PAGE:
Ethics 28, no. 4 (December 2000) pp. 365-381.

II. You are contemplating a price change for an established product sold by your global
firm. Write a memo analyzing the factors you need to consider in your decision.

III. Internet exercise: Price Fixing. To find out about current price-fixing cases, type
“price fixing” into your favorite Internet search engine. Compare the information you
find there with some of the companies’ own Web pages. How do companies deal with
this type of scandal on their Web sites? Does this surprise you?

IV. Interview a local business about its pricing philosophy and/or strategy. Apply what
you hear to the strategies described in the chapter and assess the approach. What are the
similarities and differences?

Case 12-1 Pricing AIDS Drugs in Emerging Markets

1. Given the discount prices that Merck and the other global drug companies are making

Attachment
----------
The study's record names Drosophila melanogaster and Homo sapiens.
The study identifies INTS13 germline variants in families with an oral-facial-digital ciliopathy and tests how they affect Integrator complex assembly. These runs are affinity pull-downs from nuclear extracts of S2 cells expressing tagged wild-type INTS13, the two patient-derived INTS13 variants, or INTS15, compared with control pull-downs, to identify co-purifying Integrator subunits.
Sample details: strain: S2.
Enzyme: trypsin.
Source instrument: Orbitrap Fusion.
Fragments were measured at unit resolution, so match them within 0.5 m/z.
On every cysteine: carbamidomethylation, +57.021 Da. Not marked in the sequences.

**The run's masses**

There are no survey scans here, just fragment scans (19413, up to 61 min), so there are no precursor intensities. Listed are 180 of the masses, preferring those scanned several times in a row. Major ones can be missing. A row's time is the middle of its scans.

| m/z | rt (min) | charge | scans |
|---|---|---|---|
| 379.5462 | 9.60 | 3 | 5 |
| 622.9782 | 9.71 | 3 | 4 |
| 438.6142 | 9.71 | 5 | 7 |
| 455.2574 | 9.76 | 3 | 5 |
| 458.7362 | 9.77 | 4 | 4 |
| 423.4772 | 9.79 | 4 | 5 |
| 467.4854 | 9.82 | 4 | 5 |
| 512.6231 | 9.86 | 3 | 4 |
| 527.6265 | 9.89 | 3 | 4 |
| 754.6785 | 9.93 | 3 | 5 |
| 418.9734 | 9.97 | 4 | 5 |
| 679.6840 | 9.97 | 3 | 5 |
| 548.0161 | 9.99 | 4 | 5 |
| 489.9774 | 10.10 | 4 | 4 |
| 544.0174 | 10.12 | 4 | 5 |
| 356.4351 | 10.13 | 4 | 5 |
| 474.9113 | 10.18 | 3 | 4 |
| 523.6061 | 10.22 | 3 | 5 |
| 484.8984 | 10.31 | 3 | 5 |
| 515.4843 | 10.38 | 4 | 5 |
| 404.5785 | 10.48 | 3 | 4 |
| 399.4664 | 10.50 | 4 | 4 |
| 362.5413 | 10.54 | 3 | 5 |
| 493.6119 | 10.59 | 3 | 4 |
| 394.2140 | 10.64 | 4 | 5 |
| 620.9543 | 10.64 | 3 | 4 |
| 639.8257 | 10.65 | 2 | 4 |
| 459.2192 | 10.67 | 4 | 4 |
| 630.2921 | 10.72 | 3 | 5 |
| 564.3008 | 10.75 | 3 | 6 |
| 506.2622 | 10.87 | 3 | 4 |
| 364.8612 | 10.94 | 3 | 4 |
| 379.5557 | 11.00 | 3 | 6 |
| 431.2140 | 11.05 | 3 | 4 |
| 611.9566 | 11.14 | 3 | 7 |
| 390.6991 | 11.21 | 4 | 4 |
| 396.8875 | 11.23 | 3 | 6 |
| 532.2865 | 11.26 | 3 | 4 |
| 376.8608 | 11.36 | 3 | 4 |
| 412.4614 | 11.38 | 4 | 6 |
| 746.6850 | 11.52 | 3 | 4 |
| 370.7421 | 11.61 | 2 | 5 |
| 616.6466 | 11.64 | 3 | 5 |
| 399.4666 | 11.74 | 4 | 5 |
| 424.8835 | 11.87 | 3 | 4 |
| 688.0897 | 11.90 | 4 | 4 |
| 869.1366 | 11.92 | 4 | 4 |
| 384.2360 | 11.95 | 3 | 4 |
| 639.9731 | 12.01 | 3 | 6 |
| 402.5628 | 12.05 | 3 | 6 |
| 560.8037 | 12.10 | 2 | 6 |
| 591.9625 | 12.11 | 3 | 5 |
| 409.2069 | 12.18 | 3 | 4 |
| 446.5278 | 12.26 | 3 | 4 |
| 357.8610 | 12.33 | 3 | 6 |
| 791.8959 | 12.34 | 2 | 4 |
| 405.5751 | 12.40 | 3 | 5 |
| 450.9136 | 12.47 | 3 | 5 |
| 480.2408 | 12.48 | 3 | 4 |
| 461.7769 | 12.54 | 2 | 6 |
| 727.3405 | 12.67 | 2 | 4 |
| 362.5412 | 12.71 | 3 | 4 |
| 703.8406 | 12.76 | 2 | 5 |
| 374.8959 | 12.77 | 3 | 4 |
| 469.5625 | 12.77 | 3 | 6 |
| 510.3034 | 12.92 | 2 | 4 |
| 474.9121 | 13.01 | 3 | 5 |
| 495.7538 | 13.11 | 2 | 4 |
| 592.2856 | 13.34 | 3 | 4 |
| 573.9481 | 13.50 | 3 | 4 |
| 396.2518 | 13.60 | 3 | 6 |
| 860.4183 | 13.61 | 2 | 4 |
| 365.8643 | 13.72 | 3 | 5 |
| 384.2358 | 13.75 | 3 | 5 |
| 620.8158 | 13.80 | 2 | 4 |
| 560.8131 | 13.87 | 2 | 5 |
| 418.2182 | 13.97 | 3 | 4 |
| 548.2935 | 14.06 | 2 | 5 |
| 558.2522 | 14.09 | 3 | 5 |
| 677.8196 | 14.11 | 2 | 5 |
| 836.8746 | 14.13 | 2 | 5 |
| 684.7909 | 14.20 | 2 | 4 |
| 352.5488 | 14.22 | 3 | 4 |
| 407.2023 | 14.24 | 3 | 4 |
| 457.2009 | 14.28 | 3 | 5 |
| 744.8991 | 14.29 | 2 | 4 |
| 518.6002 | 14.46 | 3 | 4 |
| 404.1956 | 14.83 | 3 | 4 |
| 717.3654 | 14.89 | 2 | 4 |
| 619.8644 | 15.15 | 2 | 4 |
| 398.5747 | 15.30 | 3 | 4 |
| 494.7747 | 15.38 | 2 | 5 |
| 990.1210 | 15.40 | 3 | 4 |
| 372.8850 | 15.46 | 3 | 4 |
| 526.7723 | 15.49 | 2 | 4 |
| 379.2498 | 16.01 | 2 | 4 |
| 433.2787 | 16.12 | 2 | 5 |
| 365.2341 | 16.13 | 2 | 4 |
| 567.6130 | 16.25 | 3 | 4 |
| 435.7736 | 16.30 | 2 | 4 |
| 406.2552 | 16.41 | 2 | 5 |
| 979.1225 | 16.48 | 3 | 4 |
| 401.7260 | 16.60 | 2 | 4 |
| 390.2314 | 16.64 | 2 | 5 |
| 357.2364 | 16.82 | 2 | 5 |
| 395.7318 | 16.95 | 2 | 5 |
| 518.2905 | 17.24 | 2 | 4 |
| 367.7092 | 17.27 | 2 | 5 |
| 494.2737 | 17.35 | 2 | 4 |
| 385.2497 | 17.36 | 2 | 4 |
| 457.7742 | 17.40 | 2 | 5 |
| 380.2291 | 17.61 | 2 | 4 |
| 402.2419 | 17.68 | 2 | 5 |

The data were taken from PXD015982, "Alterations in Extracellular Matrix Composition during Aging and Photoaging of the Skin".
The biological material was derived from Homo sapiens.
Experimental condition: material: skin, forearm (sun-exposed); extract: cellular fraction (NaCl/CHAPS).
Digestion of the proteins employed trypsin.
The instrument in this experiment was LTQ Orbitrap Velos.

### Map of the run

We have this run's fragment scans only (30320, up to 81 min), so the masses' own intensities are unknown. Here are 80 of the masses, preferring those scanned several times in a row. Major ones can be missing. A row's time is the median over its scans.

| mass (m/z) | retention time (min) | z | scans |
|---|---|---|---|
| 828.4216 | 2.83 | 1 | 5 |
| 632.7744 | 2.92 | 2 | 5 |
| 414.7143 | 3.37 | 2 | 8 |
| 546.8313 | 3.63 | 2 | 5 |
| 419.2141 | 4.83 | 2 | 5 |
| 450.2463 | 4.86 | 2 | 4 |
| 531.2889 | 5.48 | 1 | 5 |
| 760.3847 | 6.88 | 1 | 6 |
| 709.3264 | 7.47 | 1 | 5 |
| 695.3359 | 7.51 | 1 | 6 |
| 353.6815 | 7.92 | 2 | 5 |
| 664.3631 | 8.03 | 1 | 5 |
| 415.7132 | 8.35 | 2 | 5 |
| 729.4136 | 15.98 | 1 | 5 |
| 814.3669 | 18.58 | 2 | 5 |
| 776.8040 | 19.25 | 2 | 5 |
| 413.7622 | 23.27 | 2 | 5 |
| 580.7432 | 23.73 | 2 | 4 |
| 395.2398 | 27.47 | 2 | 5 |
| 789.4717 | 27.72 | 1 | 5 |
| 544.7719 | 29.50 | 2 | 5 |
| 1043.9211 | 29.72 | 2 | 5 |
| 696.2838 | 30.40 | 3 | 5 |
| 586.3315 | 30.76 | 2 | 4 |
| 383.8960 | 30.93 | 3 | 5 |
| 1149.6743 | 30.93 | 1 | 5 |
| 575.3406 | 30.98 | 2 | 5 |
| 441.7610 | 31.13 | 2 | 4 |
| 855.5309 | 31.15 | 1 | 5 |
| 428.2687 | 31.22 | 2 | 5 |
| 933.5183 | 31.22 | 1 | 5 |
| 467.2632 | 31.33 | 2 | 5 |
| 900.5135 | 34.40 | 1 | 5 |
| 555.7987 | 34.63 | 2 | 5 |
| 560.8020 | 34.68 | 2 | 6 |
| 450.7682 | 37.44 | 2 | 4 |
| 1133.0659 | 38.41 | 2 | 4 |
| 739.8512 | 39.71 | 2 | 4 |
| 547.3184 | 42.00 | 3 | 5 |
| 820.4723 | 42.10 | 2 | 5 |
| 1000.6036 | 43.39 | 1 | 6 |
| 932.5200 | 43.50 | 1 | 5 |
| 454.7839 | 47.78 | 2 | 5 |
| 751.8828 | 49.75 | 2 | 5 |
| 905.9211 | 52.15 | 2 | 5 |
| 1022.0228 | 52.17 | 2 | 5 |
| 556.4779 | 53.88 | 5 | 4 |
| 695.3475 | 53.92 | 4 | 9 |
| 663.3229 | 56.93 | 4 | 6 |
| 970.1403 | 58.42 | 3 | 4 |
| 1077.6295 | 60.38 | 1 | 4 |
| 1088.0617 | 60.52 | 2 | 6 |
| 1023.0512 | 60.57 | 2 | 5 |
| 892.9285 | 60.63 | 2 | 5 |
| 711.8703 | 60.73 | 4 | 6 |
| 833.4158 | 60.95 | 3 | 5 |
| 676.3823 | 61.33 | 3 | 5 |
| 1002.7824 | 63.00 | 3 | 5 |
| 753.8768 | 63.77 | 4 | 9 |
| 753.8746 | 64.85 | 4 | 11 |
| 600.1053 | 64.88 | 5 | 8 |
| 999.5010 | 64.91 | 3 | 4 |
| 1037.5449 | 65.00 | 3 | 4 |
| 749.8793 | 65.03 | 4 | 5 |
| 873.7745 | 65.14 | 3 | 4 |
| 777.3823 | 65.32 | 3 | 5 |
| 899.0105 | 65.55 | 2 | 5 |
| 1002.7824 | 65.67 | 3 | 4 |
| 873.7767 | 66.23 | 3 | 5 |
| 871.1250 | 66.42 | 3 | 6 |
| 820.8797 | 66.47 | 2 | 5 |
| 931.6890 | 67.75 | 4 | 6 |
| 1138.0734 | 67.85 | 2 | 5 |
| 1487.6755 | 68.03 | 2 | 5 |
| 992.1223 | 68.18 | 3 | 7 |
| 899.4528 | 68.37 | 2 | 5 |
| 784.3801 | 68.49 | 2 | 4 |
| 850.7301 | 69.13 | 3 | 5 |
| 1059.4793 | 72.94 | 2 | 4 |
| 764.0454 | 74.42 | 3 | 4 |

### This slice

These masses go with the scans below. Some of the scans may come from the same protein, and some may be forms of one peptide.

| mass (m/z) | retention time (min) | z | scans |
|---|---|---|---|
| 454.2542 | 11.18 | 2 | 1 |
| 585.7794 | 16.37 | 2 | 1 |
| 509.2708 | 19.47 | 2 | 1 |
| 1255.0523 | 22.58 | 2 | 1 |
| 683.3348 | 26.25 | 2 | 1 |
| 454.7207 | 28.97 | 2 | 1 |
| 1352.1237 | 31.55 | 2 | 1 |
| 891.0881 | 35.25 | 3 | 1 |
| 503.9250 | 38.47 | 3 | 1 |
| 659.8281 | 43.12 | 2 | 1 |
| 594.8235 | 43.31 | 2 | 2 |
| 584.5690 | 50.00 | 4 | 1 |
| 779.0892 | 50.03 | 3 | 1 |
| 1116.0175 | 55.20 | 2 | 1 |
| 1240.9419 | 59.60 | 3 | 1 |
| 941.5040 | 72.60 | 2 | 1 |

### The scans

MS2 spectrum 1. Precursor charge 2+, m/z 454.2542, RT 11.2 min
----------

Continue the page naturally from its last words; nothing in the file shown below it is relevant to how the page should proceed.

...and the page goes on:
available in Africa and other developing countries, are they charging too much for AIDS
drugs in the United States? Should they be required to disclose their cost structures?

The standard argument of the pharmaceutical companies is that the cost of research and
development is so high that high drug prices are needed to cover the costs. Without these
high prices, it would not be possible to develop new drugs to fight AIDS. The feeling is that
it is in the consumer’s best interest to keep drug prices high. However, most AIDS patients
in the United States cannot afford the high drug prices. They are forced to spend a
disproportionate amount of their disposable income for medication, which they need to stay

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alive. The drug companies should provide some type of sliding scale for AIDS drugs in the
United States to make them affordable to all AIDS patients.

The drug companies should be required to disclose their cost structures, which might, in
turn, improve their public image. If research and other costs are extremely high, the public
might find high prices more acceptable. The drug companies have not made their case that
their costs warrant their prices.

2. Do you think intellectual property laws in countries such as South Africa should be